The Higher Education Act provides that student borrowers who have been harmed by their school’s misconduct, and those whose schools suddenly close while they are enrolled, may be eligible to have their federal student loans cancelled. In 2016, the Department of Education issued regulations that sought to hold predatory schools more accountable for their misconduct and to make it easier for students to navigate both the “borrower defense” and “closed school discharge” loan-cancellation processes. In Bauer v. DeVos, Public Citizen, along with the Project on Predatory Student Lending at Harvard Law School, represented student borrowers in a successful challenge to the Department’s attempts to delay that rule; in CAPPS v. DeVos, we successfully helped to defend aspects of that rule against an industry challenge.
In 2019, the Department issued a new rule that largely rescinded the 2016 rule—creating new procedural requirements for student borrowers, imposing a higher evidentiary standard for students seeking relief, rescinding various disclosure requirements that educated student borrowers, and eliminating provisions that held schools responsible for their misconduct, including conditions on the use of forced arbitration provisions and class action bans.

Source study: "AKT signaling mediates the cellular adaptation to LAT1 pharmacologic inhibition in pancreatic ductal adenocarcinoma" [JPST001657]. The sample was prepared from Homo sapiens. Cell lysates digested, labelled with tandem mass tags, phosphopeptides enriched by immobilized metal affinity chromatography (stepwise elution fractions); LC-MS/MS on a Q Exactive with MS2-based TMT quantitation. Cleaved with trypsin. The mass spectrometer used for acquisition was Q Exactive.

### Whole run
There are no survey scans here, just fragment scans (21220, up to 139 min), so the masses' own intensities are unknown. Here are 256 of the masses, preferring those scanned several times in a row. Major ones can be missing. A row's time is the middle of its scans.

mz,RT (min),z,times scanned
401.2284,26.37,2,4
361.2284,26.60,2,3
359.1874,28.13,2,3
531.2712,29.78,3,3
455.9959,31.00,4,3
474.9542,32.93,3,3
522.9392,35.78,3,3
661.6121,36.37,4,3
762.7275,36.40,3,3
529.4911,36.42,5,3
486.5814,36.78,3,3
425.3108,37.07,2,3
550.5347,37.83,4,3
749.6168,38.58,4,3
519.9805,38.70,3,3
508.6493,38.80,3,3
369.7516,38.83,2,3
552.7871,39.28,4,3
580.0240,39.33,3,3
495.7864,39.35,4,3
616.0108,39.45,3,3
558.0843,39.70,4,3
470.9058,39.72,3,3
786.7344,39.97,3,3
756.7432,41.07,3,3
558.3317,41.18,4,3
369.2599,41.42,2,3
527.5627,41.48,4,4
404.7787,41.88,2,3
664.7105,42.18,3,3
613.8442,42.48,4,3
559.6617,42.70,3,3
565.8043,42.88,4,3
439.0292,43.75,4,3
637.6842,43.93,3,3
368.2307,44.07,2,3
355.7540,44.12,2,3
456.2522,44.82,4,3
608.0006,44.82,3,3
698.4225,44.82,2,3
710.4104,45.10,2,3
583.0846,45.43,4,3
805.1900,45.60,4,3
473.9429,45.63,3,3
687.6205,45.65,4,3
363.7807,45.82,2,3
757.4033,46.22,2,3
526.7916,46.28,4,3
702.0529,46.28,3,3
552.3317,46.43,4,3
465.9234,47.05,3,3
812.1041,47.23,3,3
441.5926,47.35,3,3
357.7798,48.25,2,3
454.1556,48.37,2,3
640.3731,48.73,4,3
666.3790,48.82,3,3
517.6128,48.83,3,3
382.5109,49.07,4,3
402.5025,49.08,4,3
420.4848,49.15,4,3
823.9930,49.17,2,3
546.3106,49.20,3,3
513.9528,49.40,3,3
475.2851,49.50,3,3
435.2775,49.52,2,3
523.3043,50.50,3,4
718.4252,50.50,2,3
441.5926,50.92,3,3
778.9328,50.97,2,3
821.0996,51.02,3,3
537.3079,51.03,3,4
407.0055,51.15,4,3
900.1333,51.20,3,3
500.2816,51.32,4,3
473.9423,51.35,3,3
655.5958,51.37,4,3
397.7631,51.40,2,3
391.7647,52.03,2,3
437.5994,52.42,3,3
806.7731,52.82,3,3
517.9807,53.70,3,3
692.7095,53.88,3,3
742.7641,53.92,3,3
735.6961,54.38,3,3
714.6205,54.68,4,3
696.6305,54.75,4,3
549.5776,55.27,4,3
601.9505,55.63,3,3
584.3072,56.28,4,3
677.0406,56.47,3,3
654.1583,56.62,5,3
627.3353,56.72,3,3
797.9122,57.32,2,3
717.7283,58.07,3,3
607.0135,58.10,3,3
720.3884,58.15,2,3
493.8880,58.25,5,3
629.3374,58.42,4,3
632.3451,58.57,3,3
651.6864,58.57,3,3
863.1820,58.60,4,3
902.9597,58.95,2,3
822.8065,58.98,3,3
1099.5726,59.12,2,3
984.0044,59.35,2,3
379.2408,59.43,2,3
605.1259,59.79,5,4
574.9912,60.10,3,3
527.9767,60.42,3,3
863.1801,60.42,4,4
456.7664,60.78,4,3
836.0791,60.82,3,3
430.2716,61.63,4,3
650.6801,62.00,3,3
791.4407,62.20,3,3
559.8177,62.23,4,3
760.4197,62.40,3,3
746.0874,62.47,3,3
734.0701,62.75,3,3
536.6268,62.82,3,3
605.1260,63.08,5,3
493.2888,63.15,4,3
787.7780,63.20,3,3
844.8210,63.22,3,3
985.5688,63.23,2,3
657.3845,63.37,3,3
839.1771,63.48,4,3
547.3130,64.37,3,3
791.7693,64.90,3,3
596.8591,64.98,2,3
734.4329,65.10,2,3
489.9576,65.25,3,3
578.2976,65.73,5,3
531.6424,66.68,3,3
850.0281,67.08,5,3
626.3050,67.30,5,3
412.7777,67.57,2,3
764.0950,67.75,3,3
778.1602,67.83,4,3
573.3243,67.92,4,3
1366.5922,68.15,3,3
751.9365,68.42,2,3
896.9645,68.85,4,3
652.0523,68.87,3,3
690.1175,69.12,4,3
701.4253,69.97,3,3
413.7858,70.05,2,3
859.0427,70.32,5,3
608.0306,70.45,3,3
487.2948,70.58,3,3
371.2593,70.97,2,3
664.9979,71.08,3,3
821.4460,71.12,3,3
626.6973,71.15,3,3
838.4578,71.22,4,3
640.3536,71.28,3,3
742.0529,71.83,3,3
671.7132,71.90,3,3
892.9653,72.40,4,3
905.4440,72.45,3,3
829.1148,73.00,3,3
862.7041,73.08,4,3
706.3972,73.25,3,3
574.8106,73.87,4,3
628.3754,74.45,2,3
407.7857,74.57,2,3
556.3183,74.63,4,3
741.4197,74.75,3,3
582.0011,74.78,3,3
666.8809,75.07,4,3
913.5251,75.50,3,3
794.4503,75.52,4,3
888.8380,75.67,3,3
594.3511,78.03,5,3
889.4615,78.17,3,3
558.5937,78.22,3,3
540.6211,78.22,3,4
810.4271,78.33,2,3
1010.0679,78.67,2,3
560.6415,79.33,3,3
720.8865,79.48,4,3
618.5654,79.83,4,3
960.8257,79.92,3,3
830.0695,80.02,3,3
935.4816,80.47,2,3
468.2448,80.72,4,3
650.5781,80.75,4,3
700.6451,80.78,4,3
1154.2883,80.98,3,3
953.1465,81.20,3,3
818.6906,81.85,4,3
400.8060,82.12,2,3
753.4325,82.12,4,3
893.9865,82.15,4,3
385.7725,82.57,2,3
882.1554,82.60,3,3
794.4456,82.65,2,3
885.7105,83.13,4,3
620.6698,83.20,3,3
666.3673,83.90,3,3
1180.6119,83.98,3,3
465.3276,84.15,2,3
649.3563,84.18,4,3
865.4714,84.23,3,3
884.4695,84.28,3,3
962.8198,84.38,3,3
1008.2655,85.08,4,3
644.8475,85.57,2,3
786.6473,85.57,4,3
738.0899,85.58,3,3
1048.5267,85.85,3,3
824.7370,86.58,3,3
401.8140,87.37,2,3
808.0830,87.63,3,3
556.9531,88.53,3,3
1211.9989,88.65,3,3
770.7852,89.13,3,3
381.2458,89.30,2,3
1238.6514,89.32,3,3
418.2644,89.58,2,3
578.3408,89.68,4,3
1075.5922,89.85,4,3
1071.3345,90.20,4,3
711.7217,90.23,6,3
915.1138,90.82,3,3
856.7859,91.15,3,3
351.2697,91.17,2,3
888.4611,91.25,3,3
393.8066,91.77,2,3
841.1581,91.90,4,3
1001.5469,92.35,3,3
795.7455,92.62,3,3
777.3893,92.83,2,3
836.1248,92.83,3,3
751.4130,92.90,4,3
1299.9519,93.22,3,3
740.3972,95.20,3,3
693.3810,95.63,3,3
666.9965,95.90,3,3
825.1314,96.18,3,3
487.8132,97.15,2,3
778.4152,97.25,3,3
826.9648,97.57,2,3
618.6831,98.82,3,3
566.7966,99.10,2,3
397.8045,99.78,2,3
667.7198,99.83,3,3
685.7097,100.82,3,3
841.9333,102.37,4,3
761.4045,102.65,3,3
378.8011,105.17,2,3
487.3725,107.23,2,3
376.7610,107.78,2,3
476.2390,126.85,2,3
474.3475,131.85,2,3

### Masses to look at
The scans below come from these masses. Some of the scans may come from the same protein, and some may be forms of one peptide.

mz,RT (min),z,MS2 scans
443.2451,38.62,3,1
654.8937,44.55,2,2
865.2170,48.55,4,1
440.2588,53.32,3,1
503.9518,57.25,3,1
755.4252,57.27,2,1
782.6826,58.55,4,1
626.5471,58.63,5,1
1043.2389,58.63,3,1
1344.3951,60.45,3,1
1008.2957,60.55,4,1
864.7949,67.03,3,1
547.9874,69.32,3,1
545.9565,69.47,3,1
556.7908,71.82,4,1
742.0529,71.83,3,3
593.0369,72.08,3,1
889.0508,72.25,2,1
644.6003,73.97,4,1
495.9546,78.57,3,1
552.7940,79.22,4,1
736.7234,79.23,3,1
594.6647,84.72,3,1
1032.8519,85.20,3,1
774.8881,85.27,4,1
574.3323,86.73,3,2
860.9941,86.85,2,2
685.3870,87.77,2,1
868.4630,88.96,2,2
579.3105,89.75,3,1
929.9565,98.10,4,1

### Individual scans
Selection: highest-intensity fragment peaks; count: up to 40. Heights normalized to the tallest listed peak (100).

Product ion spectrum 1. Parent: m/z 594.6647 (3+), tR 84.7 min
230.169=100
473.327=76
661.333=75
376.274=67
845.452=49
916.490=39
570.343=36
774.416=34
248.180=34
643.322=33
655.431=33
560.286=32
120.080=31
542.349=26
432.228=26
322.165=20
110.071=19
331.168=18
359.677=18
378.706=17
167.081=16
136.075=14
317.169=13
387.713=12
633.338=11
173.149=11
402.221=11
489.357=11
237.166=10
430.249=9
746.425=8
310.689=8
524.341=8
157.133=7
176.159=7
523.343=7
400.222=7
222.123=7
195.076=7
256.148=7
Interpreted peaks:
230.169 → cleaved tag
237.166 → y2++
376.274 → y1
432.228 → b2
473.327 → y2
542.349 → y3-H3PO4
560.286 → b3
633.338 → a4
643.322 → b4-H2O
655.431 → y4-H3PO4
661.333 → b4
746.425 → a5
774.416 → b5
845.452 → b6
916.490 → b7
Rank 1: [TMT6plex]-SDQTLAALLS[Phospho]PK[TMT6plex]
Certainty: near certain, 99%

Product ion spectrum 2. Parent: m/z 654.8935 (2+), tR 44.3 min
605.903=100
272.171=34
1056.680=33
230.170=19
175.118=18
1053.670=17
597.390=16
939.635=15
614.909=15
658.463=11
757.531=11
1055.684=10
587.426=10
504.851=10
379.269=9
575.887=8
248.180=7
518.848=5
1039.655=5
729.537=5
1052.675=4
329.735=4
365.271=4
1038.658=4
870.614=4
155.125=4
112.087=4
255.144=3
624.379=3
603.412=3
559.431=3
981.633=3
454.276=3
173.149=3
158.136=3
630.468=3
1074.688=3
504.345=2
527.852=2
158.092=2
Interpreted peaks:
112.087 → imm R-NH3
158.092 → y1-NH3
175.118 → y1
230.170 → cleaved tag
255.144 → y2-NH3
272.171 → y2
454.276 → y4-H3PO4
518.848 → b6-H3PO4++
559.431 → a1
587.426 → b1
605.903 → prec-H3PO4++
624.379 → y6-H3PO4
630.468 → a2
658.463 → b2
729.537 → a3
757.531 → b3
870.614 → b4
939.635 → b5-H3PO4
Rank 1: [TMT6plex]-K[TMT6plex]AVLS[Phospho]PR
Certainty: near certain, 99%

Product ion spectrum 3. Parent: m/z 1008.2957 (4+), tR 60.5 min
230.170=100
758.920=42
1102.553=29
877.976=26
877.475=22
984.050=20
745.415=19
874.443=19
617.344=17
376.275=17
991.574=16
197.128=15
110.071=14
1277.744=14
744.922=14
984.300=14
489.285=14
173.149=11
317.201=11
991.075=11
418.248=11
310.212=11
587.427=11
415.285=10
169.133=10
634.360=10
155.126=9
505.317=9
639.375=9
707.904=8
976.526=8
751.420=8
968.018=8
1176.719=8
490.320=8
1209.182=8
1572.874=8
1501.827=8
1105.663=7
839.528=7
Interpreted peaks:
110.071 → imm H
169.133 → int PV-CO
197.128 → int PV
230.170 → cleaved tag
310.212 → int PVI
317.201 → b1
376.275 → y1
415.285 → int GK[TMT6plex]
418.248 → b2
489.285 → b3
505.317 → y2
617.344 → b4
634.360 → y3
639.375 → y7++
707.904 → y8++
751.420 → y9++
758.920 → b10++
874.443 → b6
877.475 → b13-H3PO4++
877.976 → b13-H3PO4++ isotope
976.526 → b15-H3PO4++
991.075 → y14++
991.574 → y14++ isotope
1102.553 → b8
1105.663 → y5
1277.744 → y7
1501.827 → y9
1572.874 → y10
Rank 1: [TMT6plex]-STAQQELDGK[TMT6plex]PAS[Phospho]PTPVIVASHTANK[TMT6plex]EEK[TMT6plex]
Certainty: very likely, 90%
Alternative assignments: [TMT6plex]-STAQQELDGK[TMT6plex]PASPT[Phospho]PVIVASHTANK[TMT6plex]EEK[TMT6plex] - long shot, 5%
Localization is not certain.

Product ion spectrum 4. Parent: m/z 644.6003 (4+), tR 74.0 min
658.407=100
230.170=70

In February 2020, Public Citizen and the Project on Predatory Student Lending, representing plaintiff New York Legal Assistance Group (NYLAG), filed a lawsuit challenging the 2019 Rule as both procedurally and substantively flawed. Procedurally, the suit alleges that, by refusing to discuss features of the 2016 Rule or explain its position as to various aspects of its proposal at the 2017‑2018 negotiated rulemaking sessions, the Department failed to comply with the special “negotiated rulemaking” requirements that apply to Higher Education Act regulations. The suit also alleges that the Department engaged in procedural violations by not allowing new comments or providing for public participation after the 2016 Rule went into effect—even though the Department purported to rely on its experience implementing the 2016 Rule in issuing its final 2019 Rule—and by including in the final rule a statute of limitations for so-called “defensive” borrower defense claims that was not a “logical outgrowth” of the proposed rule. Substantively, the suit alleges the Rule is arbitrary and capricious because, among other things, it is contrary to the evidence of the record, unjustifiably imposes burdens on students and those who assist them, including groups like NYLAG, and fails to acknowledge the role the 2016 Rule had in incentivizing institutions not to make misrepresentations.
In March 2021, the district court ruled on the parties’ cross-motions for summary judgment. It agreed that the statute of limitations for “defensive” claims was not a logical outgrowth of the proposed rule and remanded that rule to the Department to address that problem. The court upheld the remainder of the Rule. We appealed to the Second Circuit, arguing that the district court erred in declining to find the Rule arbitrary and capricious, and in refusing to vacate the part of the Rule it found unlawful.